How to Pick a Multilift for Your Swimming Pool
A swimming pool is a treat for family and friends to spend time together relaxing, exercising and staying cool in the hot summer months. But not everyone can easily access the pool.
A multilift helps individuals who have trouble getting in and out of a pool. Just as a multilift can help a disabled individual get in and out of a vehicle, a multilift for swimming pools can also help get someone in and out of the pool. A multilift for your swimming pool is good for all ages, those who rely on wheelchairs or walkers, and even people who have weak legs and are not steady on their feet.
The multilift for swimming pools comes in different types with different features that are compliant with the federal Americans with Disabilities Act. Here are some options to consider for using a pool multi lift at your home.
Different categories of pool lifts
The three categories of multilift for pools are electronic/battery powered lifts, manual powered lifts, and water powered lifts.
Electronic-powered pool lifts use an electronic actuator that drives the lifting operation system. It produces a lot of lifting capacity, reliability, and flexibility that makes it easy to use with just about any type of pool. This lift typically operates with a simple control.
Water-powered lifts use hydraulics from water filling a sealed cylinder. This generates pressure, which causes the lift to rise. The lift lowers when the cylinder is emptied of water, which releases the pressure. These lifts are connected to a water supply, such as through a hose. Water-powered lifts are typically permanently installed because the cylinder must be against the pool wall.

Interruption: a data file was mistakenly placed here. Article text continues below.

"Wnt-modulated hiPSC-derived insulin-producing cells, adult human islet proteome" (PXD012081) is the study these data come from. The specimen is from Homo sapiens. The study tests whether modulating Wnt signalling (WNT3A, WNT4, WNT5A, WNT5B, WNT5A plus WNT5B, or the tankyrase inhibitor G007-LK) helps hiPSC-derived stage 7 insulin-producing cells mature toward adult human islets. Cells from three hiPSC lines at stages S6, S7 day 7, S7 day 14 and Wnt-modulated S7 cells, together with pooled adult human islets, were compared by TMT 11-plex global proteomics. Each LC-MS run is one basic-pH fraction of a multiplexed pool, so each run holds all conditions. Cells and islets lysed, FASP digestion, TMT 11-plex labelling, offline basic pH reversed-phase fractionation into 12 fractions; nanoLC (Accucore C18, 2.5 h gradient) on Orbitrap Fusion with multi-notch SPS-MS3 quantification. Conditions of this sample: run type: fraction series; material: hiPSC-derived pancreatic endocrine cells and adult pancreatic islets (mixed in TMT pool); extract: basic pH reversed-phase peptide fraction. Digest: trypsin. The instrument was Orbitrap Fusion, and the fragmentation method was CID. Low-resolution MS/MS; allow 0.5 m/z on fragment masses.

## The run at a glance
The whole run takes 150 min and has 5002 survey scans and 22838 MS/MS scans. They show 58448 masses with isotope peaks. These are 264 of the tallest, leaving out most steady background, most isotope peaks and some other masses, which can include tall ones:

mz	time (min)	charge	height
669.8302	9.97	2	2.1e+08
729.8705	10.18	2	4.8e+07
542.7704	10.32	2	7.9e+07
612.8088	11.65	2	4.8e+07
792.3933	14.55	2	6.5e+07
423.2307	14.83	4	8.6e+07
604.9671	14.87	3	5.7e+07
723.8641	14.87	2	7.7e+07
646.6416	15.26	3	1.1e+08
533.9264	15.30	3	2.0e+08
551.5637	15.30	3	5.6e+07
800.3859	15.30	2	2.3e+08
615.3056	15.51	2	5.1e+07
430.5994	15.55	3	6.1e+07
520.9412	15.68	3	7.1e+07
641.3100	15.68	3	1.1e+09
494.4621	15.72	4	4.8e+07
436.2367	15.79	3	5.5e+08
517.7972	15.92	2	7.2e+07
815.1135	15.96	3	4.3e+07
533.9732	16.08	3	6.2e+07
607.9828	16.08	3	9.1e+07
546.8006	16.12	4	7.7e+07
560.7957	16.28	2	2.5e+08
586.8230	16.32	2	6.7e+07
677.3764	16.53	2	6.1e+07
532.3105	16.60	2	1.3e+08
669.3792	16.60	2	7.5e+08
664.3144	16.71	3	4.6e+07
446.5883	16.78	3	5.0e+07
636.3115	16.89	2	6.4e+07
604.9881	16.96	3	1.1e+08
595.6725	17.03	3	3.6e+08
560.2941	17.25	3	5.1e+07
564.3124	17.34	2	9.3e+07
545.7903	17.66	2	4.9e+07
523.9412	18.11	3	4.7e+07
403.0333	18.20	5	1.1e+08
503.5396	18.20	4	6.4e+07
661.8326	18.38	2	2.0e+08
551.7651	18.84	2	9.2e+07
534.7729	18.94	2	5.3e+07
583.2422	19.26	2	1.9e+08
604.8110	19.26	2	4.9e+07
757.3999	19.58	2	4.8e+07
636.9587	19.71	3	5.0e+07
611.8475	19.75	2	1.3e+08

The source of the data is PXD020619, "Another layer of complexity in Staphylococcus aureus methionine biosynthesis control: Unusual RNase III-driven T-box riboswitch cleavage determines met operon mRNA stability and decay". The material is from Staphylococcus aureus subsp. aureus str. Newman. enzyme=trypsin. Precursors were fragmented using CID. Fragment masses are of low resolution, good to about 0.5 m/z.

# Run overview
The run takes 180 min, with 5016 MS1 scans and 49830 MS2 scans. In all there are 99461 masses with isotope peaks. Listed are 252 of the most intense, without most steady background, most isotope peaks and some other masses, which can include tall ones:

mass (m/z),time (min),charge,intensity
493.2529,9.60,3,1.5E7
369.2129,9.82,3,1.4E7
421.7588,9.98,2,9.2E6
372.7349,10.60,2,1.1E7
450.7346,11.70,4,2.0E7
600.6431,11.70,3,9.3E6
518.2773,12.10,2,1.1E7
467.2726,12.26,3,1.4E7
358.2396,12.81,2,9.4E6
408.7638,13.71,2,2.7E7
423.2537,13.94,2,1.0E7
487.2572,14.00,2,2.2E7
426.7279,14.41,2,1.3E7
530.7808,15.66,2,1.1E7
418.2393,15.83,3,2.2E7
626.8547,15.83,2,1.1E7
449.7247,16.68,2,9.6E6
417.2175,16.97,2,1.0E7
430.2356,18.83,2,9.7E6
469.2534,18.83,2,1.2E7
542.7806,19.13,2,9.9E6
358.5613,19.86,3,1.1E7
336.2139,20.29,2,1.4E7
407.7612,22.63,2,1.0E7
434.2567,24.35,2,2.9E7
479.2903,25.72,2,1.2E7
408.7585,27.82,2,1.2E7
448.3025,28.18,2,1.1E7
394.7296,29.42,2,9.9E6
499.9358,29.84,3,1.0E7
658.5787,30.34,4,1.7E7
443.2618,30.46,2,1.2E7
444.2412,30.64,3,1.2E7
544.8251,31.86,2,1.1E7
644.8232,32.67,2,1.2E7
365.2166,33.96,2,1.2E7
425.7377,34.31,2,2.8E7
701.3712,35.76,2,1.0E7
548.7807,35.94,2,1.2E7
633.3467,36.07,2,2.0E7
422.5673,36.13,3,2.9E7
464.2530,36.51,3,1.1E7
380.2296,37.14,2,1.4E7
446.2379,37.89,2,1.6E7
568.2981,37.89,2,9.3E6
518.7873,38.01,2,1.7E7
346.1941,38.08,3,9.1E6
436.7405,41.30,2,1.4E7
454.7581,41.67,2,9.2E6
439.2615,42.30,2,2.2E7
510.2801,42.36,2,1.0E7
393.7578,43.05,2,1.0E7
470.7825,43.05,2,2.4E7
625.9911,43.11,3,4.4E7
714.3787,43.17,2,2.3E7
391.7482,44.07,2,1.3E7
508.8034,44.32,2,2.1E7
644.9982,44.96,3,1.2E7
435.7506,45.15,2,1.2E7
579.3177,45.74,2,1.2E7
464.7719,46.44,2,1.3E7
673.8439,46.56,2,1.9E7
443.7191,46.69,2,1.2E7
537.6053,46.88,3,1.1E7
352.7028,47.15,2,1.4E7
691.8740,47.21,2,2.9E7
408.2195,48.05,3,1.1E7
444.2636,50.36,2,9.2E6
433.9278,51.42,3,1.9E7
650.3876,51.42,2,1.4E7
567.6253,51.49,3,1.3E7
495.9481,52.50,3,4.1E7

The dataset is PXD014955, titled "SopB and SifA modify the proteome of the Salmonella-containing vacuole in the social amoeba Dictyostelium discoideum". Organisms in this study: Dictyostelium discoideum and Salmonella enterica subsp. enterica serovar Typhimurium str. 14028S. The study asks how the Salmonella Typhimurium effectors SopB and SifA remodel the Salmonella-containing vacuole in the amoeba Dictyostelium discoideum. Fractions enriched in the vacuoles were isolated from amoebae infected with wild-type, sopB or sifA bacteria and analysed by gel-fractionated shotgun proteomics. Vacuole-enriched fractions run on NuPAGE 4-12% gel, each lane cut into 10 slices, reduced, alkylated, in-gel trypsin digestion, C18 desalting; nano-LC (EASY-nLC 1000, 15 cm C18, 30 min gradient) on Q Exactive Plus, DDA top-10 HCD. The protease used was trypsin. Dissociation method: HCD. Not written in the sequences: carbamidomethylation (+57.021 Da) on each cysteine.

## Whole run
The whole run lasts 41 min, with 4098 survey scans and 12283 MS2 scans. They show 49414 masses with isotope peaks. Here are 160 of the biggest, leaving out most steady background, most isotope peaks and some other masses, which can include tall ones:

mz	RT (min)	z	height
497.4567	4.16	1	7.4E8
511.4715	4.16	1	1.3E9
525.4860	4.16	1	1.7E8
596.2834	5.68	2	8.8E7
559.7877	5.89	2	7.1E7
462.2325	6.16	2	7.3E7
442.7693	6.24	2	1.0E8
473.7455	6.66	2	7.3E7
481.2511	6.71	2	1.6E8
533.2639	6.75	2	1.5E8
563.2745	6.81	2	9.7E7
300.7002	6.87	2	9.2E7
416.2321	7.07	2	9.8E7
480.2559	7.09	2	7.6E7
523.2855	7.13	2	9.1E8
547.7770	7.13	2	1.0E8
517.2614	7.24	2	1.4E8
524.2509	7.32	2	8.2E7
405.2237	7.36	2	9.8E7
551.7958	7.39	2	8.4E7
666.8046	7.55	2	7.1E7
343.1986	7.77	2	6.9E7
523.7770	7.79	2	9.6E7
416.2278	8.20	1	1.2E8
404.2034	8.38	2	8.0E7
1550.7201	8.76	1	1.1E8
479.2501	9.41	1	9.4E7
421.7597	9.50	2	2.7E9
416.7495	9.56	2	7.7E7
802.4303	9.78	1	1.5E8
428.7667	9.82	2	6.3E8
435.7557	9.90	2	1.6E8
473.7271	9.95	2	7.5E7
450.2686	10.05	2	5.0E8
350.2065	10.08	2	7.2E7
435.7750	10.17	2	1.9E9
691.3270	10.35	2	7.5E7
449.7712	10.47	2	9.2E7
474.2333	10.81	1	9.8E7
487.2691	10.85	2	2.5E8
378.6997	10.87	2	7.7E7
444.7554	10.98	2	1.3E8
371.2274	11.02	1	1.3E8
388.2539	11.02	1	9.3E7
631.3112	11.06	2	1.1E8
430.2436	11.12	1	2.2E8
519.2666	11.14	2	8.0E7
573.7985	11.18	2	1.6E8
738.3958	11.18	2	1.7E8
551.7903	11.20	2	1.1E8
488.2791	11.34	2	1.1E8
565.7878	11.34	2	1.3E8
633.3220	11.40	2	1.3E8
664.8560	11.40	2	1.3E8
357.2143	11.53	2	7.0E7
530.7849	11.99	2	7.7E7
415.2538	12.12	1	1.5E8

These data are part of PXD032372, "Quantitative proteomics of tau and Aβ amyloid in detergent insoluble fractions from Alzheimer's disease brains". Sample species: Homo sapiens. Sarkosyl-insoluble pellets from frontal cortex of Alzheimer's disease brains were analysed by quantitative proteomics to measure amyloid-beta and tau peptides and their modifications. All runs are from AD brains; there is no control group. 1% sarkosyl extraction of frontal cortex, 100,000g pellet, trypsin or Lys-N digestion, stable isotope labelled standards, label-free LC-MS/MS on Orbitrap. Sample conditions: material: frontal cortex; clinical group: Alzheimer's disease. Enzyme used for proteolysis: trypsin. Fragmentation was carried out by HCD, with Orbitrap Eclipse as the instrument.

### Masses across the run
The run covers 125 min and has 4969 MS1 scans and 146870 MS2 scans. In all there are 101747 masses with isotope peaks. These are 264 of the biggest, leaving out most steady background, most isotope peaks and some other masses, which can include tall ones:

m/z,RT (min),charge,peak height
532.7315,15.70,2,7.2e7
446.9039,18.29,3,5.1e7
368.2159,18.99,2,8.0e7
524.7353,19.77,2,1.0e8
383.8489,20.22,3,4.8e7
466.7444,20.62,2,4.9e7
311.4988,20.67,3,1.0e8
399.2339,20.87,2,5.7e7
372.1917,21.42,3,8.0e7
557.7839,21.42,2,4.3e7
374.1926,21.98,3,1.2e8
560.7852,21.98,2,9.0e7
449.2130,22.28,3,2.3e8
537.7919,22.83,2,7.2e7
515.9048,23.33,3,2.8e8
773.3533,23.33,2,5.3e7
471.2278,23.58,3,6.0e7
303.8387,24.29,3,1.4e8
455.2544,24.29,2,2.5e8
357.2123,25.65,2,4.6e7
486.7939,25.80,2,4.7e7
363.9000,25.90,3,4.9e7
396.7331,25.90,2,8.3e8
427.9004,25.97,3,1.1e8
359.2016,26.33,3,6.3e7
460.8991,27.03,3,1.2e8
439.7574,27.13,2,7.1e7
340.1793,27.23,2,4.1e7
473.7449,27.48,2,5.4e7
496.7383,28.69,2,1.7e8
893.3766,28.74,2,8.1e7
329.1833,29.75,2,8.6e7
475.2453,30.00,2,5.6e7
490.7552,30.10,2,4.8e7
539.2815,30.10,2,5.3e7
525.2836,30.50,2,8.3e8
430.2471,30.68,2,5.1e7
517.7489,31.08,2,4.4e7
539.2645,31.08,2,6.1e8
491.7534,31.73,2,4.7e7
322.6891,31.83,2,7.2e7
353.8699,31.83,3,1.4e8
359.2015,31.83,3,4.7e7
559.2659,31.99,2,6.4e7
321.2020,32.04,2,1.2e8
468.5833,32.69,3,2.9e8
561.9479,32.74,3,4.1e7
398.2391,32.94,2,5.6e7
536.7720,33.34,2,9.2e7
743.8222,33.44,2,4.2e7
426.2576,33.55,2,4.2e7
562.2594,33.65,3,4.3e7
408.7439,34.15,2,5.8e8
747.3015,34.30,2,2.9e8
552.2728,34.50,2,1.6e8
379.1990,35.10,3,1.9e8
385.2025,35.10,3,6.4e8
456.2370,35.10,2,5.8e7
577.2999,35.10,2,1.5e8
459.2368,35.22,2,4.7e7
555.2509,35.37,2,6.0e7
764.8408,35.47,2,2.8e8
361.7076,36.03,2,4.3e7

Manual pool lifts operate with a hand crank or hydraulic cylinder that engages a turning gear. Using a pool multi lift that is manual is best when a sling is required to transfer someone. These lifts are also typically mounted to the pool deck as a permanent installation.
Permanent or Portable Pool Lift
Depending on how you are using a pool multi lift, it may be permanent or portable. A permanent pool lift is installed permanently to the deck or concrete pad that surrounds the pool. Permanent lifts typically are able to lift more weight than a portable pool lift. They also generally take up less storage space than a portable lift does. However, these lifts often can be misused for play by those who do not need help getting in and out of a pool. This can result in damage to the lift or reduced operating life.
Portable pool lifts do not require any anchoring or physical installation to the pool deck or the surrounding cement. Stability of the system is created through a counterweight. The lifts can be placed at any point around a pool for easiest and best use. They also can be stored away in a safe place when they are not being used, helping to preserve their longevity. However, portable pool lifts require more storage space than permanent lifts, and the counterweight system used to stabilize them can weigh as much as 1,000 pounds. It can be difficult to move around the pool, depending on who is using it and who is helping. The portable lift can also become unstable if the maximum weight allowed is exceeded.
The multilift is the most versatile pool lift, with the option to install it as a fixed or removable lift. The Wheel-A-Way™ option provides flexibility to remove the lift for poolside events or seasonal storage. Right or left side mounting means less to consider when selecting a pool lift location on the deck. The multilift is also the first pool lift to come standard with the new LiftOperator™ Intelligent Control System. The multilift is ADA-compliant and has a 350 pound lifting capacity.
Learn more about ADA Pool Lift Accessibility Guidelines
In 2010, the U.S. Department of Justice published additional regulations and clarifications that spelled out specifics for public recreational facilities. Those included public pools that must follow the regulations to remain in compliance with the Americans with Disabilities Act. Specific ADA regulatory information regarding accessibility requirements for existing swimming pools located at hotels, recreational facilities, public country clubs, health clubs and spas can be found at the ADA.gov website. So before you decide any an particular set up, be sure to check out the regulations for your situation.